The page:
We would like to see a human rights impact assessment of this agreement. We urge you to recommend that a human rights impact assessment be undertaken before the FTA is approved and on an annual basis when it is in force. One of the conditions this committee set on the passage of the free trade agreement with Colombia was the inclusion of a mandatory annual human rights impact assessment of economic impacts of the agreement. We suggest that you go one step further: we recommend that one be undertaken before the FTA is implemented.
While Jordan seems to be in transition from a monarchy to a democracy, there are serious human rights concerns. According to the Freedom in the World 2011 report, Jordan had a “not free” status. Concerns include: the limitations on the ability of citizens to change the government; inequality of women and minorities; limitations on free speech and free media; restricted labour rights; and cases of arbitrary detention, torture, and loss of life. The assessment should cover labour conditions and workers' rights as well, of course.
Over the past year, under a UN Human Rights Council mandate, the Special Rapporteur on the Right to Food has developed a set of guiding principles on human rights impact assessments of trade and investment agreements. The purpose of preparing such a document prior to signing free trade or investment deals is to ensure that they are not inconsistent with a country's pre-existing treaty obligations, including those to respect, protect, and fulfill human rights.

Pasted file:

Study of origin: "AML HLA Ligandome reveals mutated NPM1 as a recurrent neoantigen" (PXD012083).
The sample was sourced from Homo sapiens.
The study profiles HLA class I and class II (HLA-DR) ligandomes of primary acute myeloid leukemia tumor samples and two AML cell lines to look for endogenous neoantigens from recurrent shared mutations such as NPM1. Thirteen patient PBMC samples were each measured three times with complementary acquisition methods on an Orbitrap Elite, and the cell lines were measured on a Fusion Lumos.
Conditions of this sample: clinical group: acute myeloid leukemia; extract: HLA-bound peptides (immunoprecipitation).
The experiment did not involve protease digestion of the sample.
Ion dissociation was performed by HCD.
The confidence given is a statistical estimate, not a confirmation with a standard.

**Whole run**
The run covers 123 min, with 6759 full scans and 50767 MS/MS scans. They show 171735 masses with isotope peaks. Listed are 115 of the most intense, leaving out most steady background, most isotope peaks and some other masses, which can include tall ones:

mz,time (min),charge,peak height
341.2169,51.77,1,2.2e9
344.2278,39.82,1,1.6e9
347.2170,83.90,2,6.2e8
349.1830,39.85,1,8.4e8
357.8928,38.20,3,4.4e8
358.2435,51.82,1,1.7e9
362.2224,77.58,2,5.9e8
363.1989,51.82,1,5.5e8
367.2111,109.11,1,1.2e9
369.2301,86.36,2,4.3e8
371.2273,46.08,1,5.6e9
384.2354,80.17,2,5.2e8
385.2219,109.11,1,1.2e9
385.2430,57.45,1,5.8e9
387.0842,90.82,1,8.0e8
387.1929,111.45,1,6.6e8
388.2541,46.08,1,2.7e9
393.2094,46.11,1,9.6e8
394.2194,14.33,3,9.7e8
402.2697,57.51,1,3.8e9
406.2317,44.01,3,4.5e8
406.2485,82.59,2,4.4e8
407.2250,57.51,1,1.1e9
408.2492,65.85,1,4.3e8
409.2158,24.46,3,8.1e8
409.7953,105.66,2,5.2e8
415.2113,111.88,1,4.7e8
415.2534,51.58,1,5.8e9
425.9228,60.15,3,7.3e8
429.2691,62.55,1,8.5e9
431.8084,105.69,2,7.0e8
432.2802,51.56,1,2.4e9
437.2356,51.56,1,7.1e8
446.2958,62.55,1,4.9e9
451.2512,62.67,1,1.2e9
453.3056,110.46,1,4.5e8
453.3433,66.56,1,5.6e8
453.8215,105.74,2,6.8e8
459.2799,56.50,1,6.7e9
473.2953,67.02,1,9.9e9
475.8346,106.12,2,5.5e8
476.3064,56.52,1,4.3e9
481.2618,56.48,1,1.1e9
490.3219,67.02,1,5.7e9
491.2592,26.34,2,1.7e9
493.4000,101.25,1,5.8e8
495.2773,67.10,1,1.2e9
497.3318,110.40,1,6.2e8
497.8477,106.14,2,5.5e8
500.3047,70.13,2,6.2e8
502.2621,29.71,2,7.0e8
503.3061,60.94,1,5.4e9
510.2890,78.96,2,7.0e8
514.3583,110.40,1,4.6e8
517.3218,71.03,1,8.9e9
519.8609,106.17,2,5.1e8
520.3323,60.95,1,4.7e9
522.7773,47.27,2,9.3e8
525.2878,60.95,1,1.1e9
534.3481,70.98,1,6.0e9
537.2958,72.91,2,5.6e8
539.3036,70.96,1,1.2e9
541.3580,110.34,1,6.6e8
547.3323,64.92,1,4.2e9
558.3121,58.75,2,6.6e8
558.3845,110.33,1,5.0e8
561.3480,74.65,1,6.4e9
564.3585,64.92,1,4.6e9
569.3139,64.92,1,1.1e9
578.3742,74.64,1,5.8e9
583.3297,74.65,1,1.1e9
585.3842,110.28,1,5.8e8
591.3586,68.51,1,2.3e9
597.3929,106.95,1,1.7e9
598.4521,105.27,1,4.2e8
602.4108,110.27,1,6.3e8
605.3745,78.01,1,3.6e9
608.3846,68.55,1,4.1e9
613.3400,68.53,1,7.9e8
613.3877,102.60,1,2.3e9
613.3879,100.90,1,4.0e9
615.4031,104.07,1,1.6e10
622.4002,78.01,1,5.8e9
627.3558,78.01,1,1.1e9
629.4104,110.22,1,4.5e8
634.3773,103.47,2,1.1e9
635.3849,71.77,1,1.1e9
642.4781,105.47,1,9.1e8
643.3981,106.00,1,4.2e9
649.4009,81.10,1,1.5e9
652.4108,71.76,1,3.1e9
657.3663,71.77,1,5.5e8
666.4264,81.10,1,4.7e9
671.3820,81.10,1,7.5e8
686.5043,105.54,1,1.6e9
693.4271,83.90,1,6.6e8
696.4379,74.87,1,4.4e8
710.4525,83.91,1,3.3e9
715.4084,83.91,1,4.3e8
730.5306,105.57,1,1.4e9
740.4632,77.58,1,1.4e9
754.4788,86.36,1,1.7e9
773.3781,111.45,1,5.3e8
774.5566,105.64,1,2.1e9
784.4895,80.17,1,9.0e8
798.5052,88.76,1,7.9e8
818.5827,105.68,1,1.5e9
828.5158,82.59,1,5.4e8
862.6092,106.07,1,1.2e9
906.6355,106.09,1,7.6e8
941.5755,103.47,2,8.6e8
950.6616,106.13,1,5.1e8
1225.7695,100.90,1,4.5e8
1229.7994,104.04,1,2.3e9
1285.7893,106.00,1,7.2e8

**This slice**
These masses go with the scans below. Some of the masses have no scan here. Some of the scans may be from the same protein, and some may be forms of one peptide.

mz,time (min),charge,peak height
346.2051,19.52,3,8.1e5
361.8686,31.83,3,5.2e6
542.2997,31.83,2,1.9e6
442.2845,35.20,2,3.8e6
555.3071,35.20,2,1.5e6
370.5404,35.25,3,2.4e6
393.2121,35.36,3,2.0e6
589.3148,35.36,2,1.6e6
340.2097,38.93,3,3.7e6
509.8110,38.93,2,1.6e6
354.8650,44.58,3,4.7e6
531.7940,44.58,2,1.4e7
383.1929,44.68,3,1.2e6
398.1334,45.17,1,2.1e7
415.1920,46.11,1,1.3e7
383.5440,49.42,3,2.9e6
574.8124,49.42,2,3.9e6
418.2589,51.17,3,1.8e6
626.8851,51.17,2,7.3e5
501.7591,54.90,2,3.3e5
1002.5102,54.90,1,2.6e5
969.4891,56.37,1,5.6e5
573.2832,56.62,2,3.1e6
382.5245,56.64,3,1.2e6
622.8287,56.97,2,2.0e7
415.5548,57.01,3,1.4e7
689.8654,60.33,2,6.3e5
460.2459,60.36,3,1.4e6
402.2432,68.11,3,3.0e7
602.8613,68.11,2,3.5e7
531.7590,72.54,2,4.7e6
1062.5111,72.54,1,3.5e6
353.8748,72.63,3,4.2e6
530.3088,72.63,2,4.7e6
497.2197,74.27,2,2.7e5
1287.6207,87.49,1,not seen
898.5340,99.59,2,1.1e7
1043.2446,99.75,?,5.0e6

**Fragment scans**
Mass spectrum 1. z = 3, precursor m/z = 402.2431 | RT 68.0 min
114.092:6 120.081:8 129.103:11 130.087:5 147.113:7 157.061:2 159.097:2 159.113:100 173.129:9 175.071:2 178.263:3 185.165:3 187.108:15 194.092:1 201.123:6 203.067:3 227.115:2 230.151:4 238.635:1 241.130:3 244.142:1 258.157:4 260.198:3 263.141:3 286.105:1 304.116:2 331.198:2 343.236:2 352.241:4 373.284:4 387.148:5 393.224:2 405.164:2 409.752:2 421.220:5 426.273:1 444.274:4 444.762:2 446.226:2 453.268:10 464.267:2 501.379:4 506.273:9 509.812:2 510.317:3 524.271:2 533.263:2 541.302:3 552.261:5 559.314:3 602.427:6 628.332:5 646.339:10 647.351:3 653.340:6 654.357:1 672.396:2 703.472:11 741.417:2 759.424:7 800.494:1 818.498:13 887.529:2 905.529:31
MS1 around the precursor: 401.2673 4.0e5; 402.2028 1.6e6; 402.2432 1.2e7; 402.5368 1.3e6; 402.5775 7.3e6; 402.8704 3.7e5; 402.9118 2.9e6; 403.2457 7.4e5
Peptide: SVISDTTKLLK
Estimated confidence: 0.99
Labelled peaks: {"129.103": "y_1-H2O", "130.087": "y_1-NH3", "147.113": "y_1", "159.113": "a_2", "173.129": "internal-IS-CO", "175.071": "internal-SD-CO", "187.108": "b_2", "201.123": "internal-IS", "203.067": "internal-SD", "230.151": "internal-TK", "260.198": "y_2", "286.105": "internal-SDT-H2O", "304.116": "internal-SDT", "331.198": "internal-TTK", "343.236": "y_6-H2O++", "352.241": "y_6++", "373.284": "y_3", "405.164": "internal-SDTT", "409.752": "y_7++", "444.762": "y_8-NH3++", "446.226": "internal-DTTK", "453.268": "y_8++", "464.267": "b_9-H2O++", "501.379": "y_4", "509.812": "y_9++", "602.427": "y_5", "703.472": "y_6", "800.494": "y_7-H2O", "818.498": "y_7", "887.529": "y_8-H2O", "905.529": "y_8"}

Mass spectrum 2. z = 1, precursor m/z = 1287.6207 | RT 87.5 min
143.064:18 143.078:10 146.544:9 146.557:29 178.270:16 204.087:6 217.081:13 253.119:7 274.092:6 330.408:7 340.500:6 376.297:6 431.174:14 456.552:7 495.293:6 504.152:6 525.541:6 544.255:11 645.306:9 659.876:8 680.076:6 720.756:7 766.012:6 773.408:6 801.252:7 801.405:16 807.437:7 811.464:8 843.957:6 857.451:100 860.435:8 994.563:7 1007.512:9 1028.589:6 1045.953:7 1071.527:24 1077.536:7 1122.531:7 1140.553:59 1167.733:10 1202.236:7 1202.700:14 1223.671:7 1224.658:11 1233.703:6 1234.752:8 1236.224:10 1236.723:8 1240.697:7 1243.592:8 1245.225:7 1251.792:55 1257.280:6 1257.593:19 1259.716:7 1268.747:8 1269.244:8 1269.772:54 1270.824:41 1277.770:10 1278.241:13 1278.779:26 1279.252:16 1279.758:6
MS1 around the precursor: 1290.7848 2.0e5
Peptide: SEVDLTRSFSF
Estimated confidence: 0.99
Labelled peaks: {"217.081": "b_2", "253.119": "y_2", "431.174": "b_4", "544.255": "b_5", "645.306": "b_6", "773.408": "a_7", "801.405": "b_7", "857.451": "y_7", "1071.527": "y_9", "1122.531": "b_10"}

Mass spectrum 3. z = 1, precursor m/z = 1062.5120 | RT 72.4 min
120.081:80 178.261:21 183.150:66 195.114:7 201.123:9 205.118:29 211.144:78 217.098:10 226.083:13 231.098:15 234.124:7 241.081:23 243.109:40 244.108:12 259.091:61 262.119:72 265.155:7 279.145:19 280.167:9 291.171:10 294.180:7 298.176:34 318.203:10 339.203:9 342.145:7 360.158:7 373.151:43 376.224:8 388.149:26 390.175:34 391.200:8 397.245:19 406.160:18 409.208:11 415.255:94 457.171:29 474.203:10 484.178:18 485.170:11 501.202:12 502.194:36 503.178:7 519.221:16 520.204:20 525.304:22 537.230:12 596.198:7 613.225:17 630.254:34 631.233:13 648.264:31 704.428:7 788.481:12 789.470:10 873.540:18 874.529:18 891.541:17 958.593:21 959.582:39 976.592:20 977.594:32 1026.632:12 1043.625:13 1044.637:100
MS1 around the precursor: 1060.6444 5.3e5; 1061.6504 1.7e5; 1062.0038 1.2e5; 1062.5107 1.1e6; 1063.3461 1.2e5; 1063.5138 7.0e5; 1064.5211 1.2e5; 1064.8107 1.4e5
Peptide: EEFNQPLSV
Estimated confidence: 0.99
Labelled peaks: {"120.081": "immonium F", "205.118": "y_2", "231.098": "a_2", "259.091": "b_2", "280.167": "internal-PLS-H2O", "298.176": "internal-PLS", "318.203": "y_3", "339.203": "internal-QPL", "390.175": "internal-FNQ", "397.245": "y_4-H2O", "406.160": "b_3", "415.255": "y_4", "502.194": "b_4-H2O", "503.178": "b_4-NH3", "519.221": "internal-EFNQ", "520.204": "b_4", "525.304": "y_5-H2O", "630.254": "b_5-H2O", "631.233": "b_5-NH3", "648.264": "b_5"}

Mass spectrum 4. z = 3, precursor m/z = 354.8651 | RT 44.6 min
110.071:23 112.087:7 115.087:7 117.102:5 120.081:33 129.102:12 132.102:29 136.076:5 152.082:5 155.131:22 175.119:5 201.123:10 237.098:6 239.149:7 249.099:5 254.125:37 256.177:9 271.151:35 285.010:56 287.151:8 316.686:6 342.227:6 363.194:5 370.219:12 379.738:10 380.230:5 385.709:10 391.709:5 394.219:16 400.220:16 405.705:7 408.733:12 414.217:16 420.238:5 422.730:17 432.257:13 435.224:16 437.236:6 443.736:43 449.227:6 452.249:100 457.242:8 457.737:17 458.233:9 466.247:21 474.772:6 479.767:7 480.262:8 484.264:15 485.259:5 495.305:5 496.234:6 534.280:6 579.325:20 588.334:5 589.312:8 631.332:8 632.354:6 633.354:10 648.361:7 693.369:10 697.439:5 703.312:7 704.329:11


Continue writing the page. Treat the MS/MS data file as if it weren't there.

For example, the UN report says that certain human rights may preclude a country adopting certain measures, including lowering tariffs or strengthening intellectual property rights in a way that deprives people of their rights. Also, countries should not be blocked from controlling private actors “as a result of an excessively high level of protection of foreign investors established on their territory or because of a broad understanding of the prohibition of imposing performance requirements on such investors”.